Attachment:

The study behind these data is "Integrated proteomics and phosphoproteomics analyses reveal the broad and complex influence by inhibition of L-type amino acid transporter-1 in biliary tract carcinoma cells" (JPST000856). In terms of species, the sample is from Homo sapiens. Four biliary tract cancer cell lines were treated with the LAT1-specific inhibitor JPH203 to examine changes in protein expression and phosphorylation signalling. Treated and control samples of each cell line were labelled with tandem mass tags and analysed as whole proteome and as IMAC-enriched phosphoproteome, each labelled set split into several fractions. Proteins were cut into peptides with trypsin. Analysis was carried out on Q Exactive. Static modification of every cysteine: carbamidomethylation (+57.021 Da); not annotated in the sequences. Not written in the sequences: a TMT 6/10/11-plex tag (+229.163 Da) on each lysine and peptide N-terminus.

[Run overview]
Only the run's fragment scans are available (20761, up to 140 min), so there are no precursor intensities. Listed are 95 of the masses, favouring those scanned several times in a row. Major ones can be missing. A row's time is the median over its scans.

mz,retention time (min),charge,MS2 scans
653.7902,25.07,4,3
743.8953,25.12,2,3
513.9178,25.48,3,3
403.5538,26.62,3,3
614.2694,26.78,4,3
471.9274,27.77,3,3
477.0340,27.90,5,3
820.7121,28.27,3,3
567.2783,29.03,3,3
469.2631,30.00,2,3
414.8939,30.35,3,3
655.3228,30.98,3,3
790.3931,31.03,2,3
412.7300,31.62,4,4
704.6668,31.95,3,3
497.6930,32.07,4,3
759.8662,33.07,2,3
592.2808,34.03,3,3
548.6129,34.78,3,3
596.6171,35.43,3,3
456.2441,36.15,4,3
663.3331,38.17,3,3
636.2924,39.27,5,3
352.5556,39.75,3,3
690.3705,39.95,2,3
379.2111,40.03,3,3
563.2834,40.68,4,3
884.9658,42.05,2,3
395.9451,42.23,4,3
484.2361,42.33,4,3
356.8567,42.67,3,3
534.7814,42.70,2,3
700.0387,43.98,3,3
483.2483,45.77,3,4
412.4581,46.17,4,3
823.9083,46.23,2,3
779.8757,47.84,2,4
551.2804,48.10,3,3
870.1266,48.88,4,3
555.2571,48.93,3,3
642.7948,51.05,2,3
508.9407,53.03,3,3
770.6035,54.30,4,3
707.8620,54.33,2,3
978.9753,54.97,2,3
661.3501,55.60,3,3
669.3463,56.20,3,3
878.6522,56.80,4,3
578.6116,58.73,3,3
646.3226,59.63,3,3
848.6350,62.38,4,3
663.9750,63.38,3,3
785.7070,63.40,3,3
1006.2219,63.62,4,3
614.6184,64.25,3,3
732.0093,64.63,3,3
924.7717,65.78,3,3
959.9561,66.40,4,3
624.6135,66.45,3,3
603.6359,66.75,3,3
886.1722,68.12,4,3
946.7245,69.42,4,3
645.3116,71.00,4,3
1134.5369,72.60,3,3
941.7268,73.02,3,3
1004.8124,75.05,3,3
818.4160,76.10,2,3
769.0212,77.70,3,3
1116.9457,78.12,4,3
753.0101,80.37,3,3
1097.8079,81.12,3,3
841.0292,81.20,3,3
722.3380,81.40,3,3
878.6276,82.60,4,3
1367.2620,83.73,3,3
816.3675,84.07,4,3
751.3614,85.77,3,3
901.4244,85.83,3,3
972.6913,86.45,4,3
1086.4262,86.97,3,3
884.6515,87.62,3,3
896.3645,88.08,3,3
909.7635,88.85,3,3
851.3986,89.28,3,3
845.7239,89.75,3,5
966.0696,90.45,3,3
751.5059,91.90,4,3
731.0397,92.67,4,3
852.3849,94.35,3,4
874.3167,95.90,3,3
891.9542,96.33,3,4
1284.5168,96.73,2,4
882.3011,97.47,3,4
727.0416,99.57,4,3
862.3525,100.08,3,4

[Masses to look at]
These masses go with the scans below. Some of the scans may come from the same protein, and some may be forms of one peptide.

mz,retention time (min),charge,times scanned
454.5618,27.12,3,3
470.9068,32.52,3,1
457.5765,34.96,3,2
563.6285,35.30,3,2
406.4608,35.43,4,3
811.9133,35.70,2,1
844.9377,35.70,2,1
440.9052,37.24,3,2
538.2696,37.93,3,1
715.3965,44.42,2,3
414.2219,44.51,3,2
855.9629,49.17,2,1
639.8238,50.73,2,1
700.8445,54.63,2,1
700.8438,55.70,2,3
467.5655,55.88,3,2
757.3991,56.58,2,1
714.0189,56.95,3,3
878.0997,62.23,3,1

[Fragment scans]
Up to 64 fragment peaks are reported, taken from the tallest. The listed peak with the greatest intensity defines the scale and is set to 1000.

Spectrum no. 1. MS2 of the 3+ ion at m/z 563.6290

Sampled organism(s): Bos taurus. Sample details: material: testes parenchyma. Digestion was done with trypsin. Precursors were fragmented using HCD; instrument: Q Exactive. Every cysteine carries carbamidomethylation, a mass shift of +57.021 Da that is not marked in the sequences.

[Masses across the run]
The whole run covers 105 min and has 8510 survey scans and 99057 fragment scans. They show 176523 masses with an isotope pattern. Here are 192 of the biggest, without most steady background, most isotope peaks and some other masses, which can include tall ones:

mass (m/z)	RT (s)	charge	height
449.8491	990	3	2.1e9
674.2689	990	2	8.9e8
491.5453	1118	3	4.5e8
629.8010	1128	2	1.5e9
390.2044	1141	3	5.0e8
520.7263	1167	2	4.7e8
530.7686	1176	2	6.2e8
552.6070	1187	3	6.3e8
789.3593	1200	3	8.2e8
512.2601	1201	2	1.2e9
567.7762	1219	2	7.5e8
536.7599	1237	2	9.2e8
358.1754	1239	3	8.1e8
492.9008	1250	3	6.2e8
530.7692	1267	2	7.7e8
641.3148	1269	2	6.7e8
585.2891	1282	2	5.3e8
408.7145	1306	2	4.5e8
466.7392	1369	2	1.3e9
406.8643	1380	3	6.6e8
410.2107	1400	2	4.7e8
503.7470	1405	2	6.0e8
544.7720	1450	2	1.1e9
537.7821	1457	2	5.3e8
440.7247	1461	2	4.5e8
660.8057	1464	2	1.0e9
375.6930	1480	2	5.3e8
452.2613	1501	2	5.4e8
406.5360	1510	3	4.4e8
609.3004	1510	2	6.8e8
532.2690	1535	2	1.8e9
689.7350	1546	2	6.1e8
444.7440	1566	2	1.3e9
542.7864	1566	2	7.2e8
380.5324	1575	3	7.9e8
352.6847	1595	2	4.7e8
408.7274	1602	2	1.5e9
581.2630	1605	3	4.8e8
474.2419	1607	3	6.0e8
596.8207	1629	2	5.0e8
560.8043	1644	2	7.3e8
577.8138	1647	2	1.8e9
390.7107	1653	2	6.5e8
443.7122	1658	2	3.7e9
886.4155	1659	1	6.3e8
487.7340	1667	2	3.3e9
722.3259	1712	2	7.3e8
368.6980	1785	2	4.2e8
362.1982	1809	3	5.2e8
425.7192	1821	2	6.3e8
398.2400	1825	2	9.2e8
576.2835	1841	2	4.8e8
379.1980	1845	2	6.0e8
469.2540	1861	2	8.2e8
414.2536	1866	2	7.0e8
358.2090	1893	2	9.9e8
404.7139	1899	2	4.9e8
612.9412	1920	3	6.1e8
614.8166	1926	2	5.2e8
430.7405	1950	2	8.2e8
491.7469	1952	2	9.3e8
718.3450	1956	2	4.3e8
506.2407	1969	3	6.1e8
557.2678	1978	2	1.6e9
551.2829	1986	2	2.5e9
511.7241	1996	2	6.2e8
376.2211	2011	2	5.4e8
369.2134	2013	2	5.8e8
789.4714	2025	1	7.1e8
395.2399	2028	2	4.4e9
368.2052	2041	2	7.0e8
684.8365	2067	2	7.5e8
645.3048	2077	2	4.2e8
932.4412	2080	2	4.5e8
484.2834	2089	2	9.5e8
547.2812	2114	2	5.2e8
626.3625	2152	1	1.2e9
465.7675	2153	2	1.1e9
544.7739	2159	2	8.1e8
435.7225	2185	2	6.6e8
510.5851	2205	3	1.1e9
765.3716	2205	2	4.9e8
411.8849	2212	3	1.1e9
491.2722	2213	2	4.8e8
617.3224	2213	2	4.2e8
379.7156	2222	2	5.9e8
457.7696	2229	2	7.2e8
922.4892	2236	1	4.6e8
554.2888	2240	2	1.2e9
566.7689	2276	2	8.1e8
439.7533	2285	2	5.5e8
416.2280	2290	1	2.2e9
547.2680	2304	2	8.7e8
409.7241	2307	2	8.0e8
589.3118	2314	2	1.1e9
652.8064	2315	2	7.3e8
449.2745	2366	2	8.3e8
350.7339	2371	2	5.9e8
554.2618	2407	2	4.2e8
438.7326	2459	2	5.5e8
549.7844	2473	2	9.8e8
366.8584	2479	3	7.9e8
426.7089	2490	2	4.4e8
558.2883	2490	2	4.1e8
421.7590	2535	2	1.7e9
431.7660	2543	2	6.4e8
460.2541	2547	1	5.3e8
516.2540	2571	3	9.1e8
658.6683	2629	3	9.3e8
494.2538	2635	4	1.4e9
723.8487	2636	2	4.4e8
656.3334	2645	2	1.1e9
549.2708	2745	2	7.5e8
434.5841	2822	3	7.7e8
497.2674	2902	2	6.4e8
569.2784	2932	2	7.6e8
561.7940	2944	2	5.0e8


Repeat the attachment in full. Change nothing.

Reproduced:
The study behind these data is "Integrated proteomics and phosphoproteomics analyses reveal the broad and complex influence by inhibition of L-type amino acid transporter-1 in biliary tract carcinoma cells" (JPST000856). In terms of species, the sample is from Homo sapiens. Four biliary tract cancer cell lines were treated with the LAT1-specific inhibitor JPH203 to examine changes in protein expression and phosphorylation signalling. Treated and control samples of each cell line were labelled with tandem mass tags and analysed as whole proteome and as IMAC-enriched phosphoproteome, each labelled set split into several fractions. Proteins were cut into peptides with trypsin. Analysis was carried out on Q Exactive. Static modification of every cysteine: carbamidomethylation (+57.021 Da); not annotated in the sequences. Not written in the sequences: a TMT 6/10/11-plex tag (+229.163 Da) on each lysine and peptide N-terminus.

[Run overview]
Only the run's fragment scans are available (20761, up to 140 min), so there are no precursor intensities. Listed are 95 of the masses, favouring those scanned several times in a row. Major ones can be missing. A row's time is the median over its scans.

mz,retention time (min),charge,MS2 scans
653.7902,25.07,4,3
743.8953,25.12,2,3
513.9178,25.48,3,3
403.5538,26.62,3,3
614.2694,26.78,4,3
471.9274,27.77,3,3
477.0340,27.90,5,3
820.7121,28.27,3,3
567.2783,29.03,3,3
469.2631,30.00,2,3
414.8939,30.35,3,3
655.3228,30.98,3,3
790.3931,31.03,2,3
412.7300,31.62,4,4
704.6668,31.95,3,3
497.6930,32.07,4,3
759.8662,33.07,2,3
592.2808,34.03,3,3
548.6129,34.78,3,3
596.6171,35.43,3,3
456.2441,36.15,4,3
663.3331,38.17,3,3
636.2924,39.27,5,3
352.5556,39.75,3,3
690.3705,39.95,2,3
379.2111,40.03,3,3
563.2834,40.68,4,3
884.9658,42.05,2,3
395.9451,42.23,4,3
484.2361,42.33,4,3
356.8567,42.67,3,3
534.7814,42.70,2,3
700.0387,43.98,3,3
483.2483,45.77,3,4
412.4581,46.17,4,3
823.9083,46.23,2,3
779.8757,47.84,2,4
551.2804,48.10,3,3
870.1266,48.88,4,3
555.2571,48.93,3,3
642.7948,51.05,2,3
508.9407,53.03,3,3
770.6035,54.30,4,3
707.8620,54.33,2,3
978.9753,54.97,2,3
661.3501,55.60,3,3
669.3463,56.20,3,3
878.6522,56.80,4,3
578.6116,58.73,3,3
646.3226,59.63,3,3
848.6350,62.38,4,3
663.9750,63.38,3,3
785.7070,63.40,3,3
1006.2219,63.62,4,3
614.6184,64.25,3,3
732.0093,64.63,3,3
924.7717,65.78,3,3
959.9561,66.40,4,3
624.6135,66.45,3,3
603.6359,66.75,3,3
886.1722,68.12,4,3
946.7245,69.42,4,3
645.3116,71.00,4,3
1134.5369,72.60,3,3
941.7268,73.02,3,3
1004.8124,75.05,3,3
818.4160,76.10,2,3
769.0212,77.70,3,3
1116.9457,78.12,4,3
753.0101,80.37,3,3
1097.8079,81.12,3,3
841.0292,81.20,3,3
722.3380,81.40,3,3
878.6276,82.60,4,3
1367.2620,83.73,3,3
816.3675,84.07,4,3
751.3614,85.77,3,3
901.4244,85.83,3,3
972.6913,86.45,4,3
1086.4262,86.97,3,3
884.6515,87.62,3,3
896.3645,88.08,3,3
909.7635,88.85,3,3
851.3986,89.28,3,3
845.7239,89.75,3,5
966.0696,90.45,3,3
751.5059,91.90,4,3
731.0397,92.67,4,3
852.3849,94.35,3,4
874.3167,95.90,3,3
891.9542,96.33,3,4
1284.5168,96.73,2,4
882.3011,97.47,3,4
727.0416,99.57,4,3
862.3525,100.08,3,4

[Masses to look at]
These masses go with the scans below. Some of the scans may come from the same protein, and some may be forms of one peptide.

mz,retention time (min),charge,times scanned
454.5618,27.12,3,3
470.9068,32.52,3,1
457.5765,34.96,3,2
563.6285,35.30,3,2
406.4608,35.43,4,3
811.9133,35.70,2,1
844.9377,35.70,2,1
440.9052,37.24,3,2
538.2696,37.93,3,1
715.3965,44.42,2,3
414.2219,44.51,3,2
855.9629,49.17,2,1
639.8238,50.73,2,1
700.8445,54.63,2,1
700.8438,55.70,2,3
467.5655,55.88,3,2
757.3991,56.58,2,1
714.0189,56.95,3,3
878.0997,62.23,3,1

[Fragment scans]
Up to 64 fragment peaks are reported, taken from the tallest. The listed peak with the greatest intensity defines the scale and is set to 1000.

Spectrum no. 1. MS2 of the 3+ ion at m/z 563.6290

Sampled organism(s): Bos taurus. Sample details: material: testes parenchyma. Digestion was done with trypsin. Precursors were fragmented using HCD; instrument: Q Exactive. Every cysteine carries carbamidomethylation, a mass shift of +57.021 Da that is not marked in the sequences.

[Masses across the run]
The whole run covers 105 min and has 8510 survey scans and 99057 fragment scans. They show 176523 masses with an isotope pattern. Here are 192 of the biggest, without most steady background, most isotope peaks and some other masses, which can include tall ones:

mass (m/z)	RT (s)	charge	height
449.8491	990	3	2.1e9
674.2689	990	2	8.9e8
491.5453	1118	3	4.5e8
629.8010	1128	2	1.5e9
390.2044	1141	3	5.0e8
520.7263	1167	2	4.7e8
530.7686	1176	2	6.2e8
552.6070	1187	3	6.3e8
789.3593	1200	3	8.2e8
512.2601	1201	2	1.2e9
567.7762	1219	2	7.5e8
536.7599	1237	2	9.2e8
358.1754	1239	3	8.1e8
492.9008	1250	3	6.2e8
530.7692	1267	2	7.7e8
641.3148	1269	2	6.7e8
585.2891	1282	2	5.3e8
408.7145	1306	2	4.5e8
466.7392	1369	2	1.3e9
406.8643	1380	3	6.6e8
410.2107	1400	2	4.7e8
503.7470	1405	2	6.0e8
544.7720	1450	2	1.1e9
537.7821	1457	2	5.3e8
440.7247	1461	2	4.5e8
660.8057	1464	2	1.0e9
375.6930	1480	2	5.3e8
452.2613	1501	2	5.4e8
406.5360	1510	3	4.4e8
609.3004	1510	2	6.8e8
532.2690	1535	2	1.8e9
689.7350	1546	2	6.1e8
444.7440	1566	2	1.3e9
542.7864	1566	2	7.2e8
380.5324	1575	3	7.9e8
352.6847	1595	2	4.7e8
408.7274	1602	2	1.5e9
581.2630	1605	3	4.8e8
474.2419	1607	3	6.0e8
596.8207	1629	2	5.0e8
560.8043	1644	2	7.3e8
577.8138	1647	2	1.8e9
390.7107	1653	2	6.5e8
443.7122	1658	2	3.7e9
886.4155	1659	1	6.3e8
487.7340	1667	2	3.3e9
722.3259	1712	2	7.3e8
368.6980	1785	2	4.2e8
362.1982	1809	3	5.2e8
425.7192	1821	2	6.3e8
398.2400	1825	2	9.2e8
576.2835	1841	2	4.8e8
379.1980	1845	2	6.0e8
469.2540	1861	2	8.2e8
414.2536	1866	2	7.0e8
358.2090	1893	2	9.9e8
404.7139	1899	2	4.9e8
612.9412	1920	3	6.1e8
614.8166	1926	2	5.2e8
430.7405	1950	2	8.2e8
491.7469	1952	2	9.3e8
718.3450	1956	2	4.3e8
506.2407	1969	3	6.1e8
557.2678	1978	2	1.6e9
551.2829	1986	2	2.5e9
511.7241	1996	2	6.2e8
376.2211	2011	2	5.4e8
369.2134	2013	2	5.8e8
789.4714	2025	1	7.1e8
395.2399	2028	2	4.4e9
368.2052	2041	2	7.0e8
684.8365	2067	2	7.5e8
645.3048	2077	2	4.2e8
932.4412	2080	2	4.5e8
484.2834	2089	2	9.5e8
547.2812	2114	2	5.2e8
626.3625	2152	1	1.2e9
465.7675	2153	2	1.1e9
544.7739	2159	2	8.1e8
435.7225	2185	2	6.6e8
510.5851	2205	3	1.1e9
765.3716	2205	2	4.9e8
411.8849	2212	3	1.1e9
491.2722	2213	2	4.8e8
617.3224	2213	2	4.2e8
379.7156	2222	2	5.9e8
457.7696	2229	2	7.2e8
922.4892	2236	1	4.6e8
554.2888	2240	2	1.2e9
566.7689	2276	2	8.1e8
439.7533	2285	2	5.5e8
416.2280	2290	1	2.2e9
547.2680	2304	2	8.7e8
409.7241	2307	2	8.0e8
589.3118	2314	2	1.1e9
652.8064	2315	2	7.3e8
449.2745	2366	2	8.3e8
350.7339	2371	2	5.9e8
554.2618	2407	2	4.2e8
438.7326	2459	2	5.5e8
549.7844	2473	2	9.8e8
366.8584	2479	3	7.9e8
426.7089	2490	2	4.4e8
558.2883	2490	2	4.1e8
421.7590	2535	2	1.7e9
431.7660	2543	2	6.4e8
460.2541	2547	1	5.3e8
516.2540	2571	3	9.1e8
658.6683	2629	3	9.3e8
494.2538	2635	4	1.4e9
723.8487	2636	2	4.4e8
656.3334	2645	2	1.1e9
549.2708	2745	2	7.5e8
434.5841	2822	3	7.7e8
497.2674	2902	2	6.4e8
569.2784	2932	2	7.6e8
561.7940	2944	2	5.0e8